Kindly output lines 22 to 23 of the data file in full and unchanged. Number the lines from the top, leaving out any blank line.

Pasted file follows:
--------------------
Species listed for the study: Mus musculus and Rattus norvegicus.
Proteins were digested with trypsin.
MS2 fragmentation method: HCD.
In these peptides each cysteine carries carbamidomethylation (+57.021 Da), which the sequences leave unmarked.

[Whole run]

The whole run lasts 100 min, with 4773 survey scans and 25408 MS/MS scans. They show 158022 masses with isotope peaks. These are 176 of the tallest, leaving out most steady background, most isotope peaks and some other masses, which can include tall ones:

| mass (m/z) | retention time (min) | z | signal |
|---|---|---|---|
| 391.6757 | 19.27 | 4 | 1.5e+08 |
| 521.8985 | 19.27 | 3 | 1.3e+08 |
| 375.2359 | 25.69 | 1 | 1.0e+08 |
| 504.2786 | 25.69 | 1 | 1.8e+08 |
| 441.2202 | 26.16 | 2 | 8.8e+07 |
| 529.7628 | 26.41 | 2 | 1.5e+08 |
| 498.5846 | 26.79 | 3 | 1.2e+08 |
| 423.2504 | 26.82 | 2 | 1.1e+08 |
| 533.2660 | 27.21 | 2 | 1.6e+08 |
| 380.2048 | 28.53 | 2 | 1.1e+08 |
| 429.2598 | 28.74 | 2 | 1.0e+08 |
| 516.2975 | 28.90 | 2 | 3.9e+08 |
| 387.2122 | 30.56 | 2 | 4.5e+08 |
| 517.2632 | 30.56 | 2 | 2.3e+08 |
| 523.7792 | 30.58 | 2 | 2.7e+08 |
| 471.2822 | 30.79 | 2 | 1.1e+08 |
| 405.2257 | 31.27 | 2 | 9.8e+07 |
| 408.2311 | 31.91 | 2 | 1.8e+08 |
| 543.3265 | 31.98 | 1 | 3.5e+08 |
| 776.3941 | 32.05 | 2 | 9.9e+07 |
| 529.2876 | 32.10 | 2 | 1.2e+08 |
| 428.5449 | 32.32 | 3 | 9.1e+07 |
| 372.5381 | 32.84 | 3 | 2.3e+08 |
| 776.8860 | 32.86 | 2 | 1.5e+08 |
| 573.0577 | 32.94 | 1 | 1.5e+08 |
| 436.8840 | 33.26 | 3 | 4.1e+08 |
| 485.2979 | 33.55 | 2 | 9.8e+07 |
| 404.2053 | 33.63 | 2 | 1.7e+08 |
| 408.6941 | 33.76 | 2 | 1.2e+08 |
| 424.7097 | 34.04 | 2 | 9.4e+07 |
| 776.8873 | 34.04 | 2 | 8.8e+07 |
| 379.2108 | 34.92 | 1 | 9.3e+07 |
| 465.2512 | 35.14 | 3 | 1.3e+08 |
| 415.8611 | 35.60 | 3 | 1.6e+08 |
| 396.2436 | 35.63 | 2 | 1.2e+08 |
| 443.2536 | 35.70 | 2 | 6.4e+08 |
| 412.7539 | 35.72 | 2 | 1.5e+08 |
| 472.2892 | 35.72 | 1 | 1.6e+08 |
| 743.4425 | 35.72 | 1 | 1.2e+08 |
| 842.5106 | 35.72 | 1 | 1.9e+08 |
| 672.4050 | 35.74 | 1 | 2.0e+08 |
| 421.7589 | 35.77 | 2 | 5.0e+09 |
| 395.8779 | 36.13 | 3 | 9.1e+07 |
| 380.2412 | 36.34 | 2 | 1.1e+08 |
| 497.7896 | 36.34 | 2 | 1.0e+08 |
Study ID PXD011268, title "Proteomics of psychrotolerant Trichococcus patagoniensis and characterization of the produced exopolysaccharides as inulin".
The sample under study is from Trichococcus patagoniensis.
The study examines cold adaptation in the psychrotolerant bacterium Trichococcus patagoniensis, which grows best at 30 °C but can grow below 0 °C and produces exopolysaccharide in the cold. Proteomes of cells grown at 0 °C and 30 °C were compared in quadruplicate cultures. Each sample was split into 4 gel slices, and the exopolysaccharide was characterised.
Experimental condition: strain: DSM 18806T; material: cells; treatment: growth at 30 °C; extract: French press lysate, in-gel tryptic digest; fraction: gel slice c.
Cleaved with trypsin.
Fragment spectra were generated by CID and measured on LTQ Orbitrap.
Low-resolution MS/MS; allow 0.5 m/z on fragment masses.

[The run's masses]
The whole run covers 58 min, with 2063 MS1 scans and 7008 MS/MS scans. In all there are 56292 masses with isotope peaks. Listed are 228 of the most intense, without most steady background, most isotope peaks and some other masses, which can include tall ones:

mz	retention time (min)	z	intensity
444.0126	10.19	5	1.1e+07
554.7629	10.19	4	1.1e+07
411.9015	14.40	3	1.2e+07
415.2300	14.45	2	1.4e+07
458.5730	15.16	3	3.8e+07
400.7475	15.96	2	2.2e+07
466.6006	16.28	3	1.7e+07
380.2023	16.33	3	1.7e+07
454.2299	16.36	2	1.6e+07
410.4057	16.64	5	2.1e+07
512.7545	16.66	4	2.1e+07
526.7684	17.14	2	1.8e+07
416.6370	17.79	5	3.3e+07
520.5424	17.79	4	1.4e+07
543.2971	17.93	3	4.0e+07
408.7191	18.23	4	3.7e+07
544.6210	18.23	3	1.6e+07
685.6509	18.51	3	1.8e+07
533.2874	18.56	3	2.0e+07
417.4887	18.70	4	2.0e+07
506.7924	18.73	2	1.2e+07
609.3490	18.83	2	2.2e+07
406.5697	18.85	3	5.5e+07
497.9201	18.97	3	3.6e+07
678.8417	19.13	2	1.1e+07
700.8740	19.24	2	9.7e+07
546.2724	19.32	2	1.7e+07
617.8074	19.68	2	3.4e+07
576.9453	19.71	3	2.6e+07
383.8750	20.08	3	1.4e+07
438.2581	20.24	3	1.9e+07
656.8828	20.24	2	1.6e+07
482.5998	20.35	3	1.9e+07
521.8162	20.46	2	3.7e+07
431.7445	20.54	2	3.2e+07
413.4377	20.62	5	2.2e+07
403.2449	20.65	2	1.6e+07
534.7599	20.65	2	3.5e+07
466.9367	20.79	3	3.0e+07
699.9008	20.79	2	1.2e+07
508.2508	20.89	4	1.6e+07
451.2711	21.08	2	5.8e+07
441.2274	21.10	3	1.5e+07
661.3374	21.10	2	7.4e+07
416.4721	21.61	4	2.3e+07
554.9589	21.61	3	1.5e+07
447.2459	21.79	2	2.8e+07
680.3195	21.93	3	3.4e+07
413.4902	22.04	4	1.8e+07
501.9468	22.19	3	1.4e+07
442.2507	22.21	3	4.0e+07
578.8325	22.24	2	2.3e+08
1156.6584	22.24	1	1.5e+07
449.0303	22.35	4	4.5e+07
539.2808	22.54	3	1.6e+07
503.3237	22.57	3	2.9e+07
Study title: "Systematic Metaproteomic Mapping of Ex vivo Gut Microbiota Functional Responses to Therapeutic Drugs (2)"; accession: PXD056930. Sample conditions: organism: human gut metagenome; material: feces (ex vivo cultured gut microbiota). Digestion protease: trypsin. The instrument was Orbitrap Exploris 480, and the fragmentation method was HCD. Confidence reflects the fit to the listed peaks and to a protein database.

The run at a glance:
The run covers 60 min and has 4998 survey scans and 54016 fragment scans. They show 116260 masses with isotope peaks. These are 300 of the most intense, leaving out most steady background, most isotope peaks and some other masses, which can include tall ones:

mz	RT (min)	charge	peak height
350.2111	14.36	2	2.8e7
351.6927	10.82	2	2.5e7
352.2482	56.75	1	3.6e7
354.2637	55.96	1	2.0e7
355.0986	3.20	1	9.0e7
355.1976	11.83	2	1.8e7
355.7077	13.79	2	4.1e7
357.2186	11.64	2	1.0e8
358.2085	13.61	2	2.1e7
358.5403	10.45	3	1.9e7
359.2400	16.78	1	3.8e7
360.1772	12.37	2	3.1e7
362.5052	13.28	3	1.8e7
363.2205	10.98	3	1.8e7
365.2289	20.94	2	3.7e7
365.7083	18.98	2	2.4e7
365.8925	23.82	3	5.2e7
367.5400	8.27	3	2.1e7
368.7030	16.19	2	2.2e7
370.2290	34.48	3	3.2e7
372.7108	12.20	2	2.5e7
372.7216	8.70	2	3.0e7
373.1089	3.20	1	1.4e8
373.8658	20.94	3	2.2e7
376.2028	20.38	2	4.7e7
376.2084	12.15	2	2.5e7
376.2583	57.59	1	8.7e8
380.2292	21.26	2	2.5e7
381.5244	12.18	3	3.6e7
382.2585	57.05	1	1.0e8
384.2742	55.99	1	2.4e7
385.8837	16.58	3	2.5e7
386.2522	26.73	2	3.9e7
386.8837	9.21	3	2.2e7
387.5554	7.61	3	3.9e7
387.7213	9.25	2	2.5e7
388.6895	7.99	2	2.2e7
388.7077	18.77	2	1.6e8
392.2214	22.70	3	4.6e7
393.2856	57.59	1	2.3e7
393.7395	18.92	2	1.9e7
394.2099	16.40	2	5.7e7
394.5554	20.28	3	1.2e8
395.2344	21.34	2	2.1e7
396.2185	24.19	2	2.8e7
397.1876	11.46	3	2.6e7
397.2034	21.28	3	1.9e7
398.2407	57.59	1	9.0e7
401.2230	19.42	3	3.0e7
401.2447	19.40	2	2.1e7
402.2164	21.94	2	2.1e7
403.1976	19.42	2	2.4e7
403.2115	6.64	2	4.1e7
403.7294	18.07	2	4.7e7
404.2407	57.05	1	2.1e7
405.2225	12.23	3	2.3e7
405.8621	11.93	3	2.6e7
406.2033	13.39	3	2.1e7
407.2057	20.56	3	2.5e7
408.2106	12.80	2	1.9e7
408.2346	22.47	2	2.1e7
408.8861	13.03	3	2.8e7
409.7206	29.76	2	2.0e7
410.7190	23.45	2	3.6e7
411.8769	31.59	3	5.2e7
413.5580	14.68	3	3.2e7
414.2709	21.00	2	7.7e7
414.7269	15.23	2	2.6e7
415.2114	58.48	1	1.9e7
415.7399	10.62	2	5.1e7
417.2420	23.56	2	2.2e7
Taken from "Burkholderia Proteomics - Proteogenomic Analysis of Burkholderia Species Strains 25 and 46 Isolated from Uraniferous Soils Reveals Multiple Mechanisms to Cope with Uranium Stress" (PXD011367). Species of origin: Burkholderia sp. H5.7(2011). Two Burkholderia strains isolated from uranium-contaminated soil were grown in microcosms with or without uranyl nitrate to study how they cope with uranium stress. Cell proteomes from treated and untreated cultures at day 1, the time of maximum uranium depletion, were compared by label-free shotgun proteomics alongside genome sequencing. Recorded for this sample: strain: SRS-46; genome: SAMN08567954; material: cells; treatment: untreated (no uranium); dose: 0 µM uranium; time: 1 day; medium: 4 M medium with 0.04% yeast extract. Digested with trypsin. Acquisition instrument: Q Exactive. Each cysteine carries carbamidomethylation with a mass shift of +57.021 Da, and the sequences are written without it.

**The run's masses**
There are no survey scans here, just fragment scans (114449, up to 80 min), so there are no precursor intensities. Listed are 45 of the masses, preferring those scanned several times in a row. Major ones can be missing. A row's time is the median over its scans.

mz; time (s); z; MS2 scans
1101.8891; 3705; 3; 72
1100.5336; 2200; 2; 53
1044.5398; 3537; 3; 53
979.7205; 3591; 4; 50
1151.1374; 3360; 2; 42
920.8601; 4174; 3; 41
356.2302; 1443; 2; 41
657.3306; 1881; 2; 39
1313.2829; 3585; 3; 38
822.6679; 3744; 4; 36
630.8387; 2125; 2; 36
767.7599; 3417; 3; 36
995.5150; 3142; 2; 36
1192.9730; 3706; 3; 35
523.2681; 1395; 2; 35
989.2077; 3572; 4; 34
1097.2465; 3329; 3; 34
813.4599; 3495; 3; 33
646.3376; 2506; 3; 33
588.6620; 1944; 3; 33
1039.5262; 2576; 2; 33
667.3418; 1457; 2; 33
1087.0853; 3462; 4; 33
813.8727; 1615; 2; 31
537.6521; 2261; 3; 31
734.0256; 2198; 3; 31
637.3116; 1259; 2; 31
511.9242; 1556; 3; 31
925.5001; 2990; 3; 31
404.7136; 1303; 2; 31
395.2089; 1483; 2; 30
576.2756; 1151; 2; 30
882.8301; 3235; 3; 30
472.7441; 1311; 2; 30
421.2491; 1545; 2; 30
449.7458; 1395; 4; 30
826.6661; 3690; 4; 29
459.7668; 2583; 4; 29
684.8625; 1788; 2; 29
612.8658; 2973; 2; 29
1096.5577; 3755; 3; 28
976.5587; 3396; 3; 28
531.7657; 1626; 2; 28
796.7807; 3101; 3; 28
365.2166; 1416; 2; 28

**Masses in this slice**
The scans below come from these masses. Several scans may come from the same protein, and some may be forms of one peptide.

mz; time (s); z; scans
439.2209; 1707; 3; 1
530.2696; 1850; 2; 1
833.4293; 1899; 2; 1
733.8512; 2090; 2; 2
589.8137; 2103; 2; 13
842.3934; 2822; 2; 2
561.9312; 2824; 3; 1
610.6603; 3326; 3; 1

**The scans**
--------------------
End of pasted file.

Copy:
| 517.2632 | 30.56 | 2 | 2.3e+08 |
| 523.7792 | 30.58 | 2 | 2.7e+08 |